I hate myself for saying it, but I’ve become hooked on the Discovery’s Channel’s latest reality show “Gold Rush.” Who among us hasn’t considered pulling up stakes and heading north to Alaska in order to strike it rich? Or, at the very least, extract enough gold flakes from Porcupine Creek to cover the next house payment?
Last night I watched five episodes in a row. Finally my wife came down and asked if I was coming to bed. “And what’s with the goatee?” she added.
I’ve been a closet prospector for a long time now. It all started with George “Buzzard” Massie, who founded an outfit called the Gold Prospector’s Association of America and who hosted a long-running infomercial on the Outdoor Channel. Wherever Buzzard looked, there were golden nuggets in abundance. All you needed in order to find them was a GPAA membership kit, which included a graduated set of pans, a treasure map and something called a snuffer bottle. The reason early day prospectors didn’t find all the gold is because they didn’t have snuffer bottles!
It so happens I have one of those kits, even though I’m not a GPAA member. They’re quite easy to come by, and cheap, if you frequent yard sales. I got mine from a fellow I met in a hot tub at Cactus Pete’s Casino in Jackpot, Nevada. Co-incidentally, George “Buzzard” Massie died in 1993 of a massive heart attack while preparing to climb into a hot tub.
Luckily, in the wilds of Alaska there are no hot tubs to worry about. Mainly, it’s mosquitoes and grizzly bears that will bedevil you and distract you from your work. And the last thing you want is to be distracted, because the entire jury-rigged operation is falling apart. The machinery is antiquated, the operators are inexperienced, the maintenance man can’t function without daily infusions of morphine. If something heavy doesn’t fall on your head and crack your skull, the boss man will get in your face and his chin whiskers will poke your eyes out!
The claim’s partners are a most contentious lot. In one episode a disgruntled crew member resigns in a huff and drives off in his extended cab pickup truck. Because gas in Alaska costs five bucks a gallon, I can only assume he doesn’t get far before he has to abandon the truck. So he hitches a ride with an Ice Road Trucker, who takes him as far north as Dutch Harbor, where he signs aboard a crab boat skippered by the imperious Hillstrand brothers. Next thing he knows he’s washed overboard into the icy waters of the Bering Sea. At which point he dies—but wait! In the nick of time he is rescued by Bear Grylls, who outfits him with a wet suit fashioned from the skin of a dead seal.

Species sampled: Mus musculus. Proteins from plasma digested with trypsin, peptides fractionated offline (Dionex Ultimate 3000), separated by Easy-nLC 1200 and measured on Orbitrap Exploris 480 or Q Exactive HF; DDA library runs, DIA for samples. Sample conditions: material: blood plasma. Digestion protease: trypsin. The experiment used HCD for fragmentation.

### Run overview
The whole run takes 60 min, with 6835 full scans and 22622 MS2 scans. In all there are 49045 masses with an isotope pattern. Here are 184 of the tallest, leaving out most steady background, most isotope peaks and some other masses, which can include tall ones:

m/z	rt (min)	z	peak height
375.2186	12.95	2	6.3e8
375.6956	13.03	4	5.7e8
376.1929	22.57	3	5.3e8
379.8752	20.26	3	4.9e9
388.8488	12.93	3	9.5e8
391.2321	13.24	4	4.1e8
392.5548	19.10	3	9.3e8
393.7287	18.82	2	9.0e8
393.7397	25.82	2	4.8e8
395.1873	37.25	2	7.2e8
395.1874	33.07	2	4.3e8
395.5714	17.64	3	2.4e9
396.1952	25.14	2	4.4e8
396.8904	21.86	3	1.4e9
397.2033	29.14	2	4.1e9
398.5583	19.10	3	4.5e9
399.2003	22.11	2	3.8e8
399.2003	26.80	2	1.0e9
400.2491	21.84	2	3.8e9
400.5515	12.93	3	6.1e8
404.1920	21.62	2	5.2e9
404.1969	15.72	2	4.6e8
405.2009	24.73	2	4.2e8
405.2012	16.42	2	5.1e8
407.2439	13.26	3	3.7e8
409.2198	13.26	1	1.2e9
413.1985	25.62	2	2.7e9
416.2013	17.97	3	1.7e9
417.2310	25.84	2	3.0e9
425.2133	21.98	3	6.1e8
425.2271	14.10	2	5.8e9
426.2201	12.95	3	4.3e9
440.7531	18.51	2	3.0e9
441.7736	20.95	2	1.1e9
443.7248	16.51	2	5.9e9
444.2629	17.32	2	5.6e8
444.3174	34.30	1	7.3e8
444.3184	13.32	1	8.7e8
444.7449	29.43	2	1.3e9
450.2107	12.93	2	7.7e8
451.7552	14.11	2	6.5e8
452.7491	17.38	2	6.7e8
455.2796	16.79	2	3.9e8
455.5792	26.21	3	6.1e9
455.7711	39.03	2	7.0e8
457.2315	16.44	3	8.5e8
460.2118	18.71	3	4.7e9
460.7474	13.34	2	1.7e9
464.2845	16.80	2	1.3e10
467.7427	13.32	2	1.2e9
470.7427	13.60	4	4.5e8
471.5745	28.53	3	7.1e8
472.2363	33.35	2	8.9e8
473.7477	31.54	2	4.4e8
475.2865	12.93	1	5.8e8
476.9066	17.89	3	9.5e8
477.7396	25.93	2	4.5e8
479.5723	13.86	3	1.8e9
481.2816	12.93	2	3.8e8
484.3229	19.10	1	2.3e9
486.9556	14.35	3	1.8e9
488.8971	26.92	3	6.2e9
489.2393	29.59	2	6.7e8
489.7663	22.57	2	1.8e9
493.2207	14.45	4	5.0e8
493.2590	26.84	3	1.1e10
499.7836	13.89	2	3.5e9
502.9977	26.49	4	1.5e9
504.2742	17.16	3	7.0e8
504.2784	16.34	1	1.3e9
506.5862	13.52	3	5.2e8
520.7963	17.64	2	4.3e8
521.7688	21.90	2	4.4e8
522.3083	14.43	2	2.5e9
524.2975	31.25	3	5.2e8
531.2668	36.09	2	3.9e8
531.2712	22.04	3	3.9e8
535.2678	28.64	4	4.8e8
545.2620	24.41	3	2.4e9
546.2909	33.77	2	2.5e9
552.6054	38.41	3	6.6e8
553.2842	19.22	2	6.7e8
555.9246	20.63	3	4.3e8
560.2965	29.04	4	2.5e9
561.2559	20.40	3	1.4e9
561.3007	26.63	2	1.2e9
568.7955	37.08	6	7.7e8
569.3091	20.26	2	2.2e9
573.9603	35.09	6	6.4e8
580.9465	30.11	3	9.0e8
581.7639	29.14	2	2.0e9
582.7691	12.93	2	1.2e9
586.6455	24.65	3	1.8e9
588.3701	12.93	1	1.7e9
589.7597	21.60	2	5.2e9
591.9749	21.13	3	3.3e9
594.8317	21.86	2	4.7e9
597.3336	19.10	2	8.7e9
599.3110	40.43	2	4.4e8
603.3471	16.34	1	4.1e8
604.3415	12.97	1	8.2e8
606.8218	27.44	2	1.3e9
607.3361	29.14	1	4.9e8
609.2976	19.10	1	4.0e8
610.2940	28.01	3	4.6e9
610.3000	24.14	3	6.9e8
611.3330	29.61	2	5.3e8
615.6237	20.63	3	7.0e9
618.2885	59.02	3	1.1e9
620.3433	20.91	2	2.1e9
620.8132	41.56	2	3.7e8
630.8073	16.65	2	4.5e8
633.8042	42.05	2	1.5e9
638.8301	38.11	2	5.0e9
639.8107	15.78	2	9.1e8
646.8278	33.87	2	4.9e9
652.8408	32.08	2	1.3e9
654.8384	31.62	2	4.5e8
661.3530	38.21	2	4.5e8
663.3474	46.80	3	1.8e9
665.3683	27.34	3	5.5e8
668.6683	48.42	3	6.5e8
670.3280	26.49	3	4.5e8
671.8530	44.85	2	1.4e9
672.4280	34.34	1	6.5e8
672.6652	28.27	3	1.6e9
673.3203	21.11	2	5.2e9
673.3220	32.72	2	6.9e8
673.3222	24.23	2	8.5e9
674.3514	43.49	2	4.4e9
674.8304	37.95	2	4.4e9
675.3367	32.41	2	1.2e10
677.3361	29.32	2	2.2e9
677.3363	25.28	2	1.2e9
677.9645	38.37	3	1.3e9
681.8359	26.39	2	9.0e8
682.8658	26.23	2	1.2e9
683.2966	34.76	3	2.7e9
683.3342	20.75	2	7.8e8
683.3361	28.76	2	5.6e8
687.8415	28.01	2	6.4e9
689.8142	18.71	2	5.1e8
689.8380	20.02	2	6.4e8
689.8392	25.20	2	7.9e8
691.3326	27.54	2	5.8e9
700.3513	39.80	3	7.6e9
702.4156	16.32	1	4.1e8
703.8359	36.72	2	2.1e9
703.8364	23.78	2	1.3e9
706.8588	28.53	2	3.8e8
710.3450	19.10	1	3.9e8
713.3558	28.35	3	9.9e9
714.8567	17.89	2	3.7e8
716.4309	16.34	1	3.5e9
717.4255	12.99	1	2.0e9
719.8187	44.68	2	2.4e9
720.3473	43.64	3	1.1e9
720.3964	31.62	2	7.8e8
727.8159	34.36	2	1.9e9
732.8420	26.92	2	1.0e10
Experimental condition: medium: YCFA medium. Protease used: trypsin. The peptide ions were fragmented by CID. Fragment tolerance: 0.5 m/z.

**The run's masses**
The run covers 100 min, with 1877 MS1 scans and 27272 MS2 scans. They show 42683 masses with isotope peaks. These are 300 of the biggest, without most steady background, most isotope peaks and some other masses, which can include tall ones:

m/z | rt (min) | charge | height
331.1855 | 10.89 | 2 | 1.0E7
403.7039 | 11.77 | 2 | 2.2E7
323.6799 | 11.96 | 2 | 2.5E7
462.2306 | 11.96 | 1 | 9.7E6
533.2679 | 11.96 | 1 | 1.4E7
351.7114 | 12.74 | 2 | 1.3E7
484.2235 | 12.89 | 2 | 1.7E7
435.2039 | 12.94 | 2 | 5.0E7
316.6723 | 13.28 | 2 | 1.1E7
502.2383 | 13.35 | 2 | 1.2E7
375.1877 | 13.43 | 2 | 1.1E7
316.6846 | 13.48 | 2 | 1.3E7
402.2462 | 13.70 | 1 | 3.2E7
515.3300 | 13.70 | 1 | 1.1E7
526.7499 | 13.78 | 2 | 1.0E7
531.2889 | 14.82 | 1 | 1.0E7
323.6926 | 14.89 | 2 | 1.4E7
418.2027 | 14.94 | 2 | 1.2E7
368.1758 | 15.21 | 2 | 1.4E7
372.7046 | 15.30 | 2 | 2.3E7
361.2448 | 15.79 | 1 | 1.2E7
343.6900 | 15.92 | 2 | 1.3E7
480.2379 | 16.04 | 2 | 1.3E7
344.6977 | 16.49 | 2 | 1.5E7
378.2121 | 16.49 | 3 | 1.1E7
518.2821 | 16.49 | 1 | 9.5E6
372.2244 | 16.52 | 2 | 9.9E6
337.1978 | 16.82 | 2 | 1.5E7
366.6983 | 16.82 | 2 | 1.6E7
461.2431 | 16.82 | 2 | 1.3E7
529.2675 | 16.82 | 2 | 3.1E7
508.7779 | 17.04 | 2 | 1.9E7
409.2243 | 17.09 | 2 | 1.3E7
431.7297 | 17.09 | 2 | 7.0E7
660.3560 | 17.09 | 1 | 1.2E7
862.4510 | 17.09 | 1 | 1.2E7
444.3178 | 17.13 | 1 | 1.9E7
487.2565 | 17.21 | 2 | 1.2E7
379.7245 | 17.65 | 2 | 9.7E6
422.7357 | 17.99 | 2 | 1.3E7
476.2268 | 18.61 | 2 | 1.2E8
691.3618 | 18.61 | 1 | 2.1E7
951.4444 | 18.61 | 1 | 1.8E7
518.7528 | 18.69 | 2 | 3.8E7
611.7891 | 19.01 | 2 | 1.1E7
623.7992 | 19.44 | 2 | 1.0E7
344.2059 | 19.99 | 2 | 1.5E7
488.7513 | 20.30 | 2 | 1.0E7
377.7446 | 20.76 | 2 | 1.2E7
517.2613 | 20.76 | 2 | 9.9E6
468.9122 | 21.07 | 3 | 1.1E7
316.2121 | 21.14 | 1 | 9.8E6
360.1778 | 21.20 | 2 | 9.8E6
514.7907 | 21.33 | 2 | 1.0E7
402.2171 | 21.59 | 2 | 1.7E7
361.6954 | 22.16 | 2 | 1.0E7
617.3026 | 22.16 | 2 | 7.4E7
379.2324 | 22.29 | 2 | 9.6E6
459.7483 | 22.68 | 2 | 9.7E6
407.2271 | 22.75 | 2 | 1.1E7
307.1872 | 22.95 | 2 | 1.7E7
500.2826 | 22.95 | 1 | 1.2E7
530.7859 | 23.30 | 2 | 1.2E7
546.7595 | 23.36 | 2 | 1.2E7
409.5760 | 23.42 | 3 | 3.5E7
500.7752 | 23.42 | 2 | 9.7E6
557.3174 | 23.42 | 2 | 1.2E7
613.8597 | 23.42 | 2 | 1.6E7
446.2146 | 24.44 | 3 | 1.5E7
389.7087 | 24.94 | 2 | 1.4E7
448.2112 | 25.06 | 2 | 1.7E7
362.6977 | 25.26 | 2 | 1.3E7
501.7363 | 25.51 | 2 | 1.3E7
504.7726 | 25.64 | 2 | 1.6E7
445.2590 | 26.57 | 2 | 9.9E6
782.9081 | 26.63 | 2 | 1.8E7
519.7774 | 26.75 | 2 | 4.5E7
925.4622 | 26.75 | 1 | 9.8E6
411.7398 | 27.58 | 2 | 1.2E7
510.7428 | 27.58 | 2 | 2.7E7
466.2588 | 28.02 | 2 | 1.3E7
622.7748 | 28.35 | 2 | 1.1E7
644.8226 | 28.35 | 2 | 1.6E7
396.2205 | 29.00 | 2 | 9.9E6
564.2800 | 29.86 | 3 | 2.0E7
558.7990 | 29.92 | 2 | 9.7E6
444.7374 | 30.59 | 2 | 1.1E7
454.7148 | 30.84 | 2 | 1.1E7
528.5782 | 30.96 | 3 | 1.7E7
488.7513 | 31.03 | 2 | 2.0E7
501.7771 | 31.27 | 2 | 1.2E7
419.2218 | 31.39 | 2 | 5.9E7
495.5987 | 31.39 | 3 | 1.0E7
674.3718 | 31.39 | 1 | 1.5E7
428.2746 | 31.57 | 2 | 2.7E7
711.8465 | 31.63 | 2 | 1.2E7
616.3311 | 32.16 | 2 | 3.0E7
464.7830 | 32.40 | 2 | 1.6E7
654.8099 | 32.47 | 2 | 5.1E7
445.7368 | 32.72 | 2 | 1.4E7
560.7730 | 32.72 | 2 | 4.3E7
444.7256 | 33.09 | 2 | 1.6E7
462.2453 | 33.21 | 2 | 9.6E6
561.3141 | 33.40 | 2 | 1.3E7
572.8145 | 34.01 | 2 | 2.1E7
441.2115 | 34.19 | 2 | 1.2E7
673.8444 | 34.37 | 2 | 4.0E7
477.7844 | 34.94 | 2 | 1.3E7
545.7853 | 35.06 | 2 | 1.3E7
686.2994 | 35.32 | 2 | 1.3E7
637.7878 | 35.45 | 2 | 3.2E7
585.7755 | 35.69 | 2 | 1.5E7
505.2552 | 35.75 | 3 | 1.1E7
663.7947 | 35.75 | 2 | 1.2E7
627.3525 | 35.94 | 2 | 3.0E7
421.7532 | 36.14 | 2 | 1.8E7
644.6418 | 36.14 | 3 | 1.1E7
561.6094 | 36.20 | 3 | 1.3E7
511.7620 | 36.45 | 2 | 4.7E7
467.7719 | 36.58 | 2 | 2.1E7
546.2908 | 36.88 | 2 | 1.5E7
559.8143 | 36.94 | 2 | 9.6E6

But I digress. What I take away from the program is the impression that gold mining is not only hard work, but also requires some expertise and entails enormous operating costs. Last year I had the opportunity to tour the Newmont open pit operation in northern Nevada, and I’m here to inform you guys that your shovels and five-gallon plastic buckets are no match for a fleet of 250-ton dump trucks. Snuffer bottles? I didn’t see any snuffer bottles.
On the tour I learned that the so-called “easy” gold has already been found. Nowadays the big operations are all going after microscopic particles, not nuggets. Which isn’t to say there aren’t any nuggets out there, somewhere, just waiting to be found by some lucky skunk who doesn’t know any better than to stop looking.
I’m thinking of my old friend Chris Christopherson who, while digging underneath his saloon in Murray, Idaho, unearthed the largest gold nugget ever found in the Coeur d’Alene mining district. Christopherson was acting on the advice of an old man named Ike Hinkle, who used to run a dredge on Prichard Creek. Hinkle had said the gravel was especially rich near the saloon, and evidently he was right.
See, that’s how you find gold. You interrogate some bewhiskered old codger who’s on his lost legs, or else you pick up a rock to toss at a stubborn mule and discover to your surprise that it’s not just an ordinary rock. Or else you become a gravedigger. A colorful resident of Murray by the name of Stovepipe told me a story about the time he’d been assigned to dig a grave in the local cemetery and had gotten carried away after the hole began to “show color.” By the time the foreman came by to check on his progress, Stovepipe was twenty feet down and closing in on bedrock.
I don’t remember whose grave it was, but at today’s gold prices, I reckon it might be worth one’s while to exhume the ore body.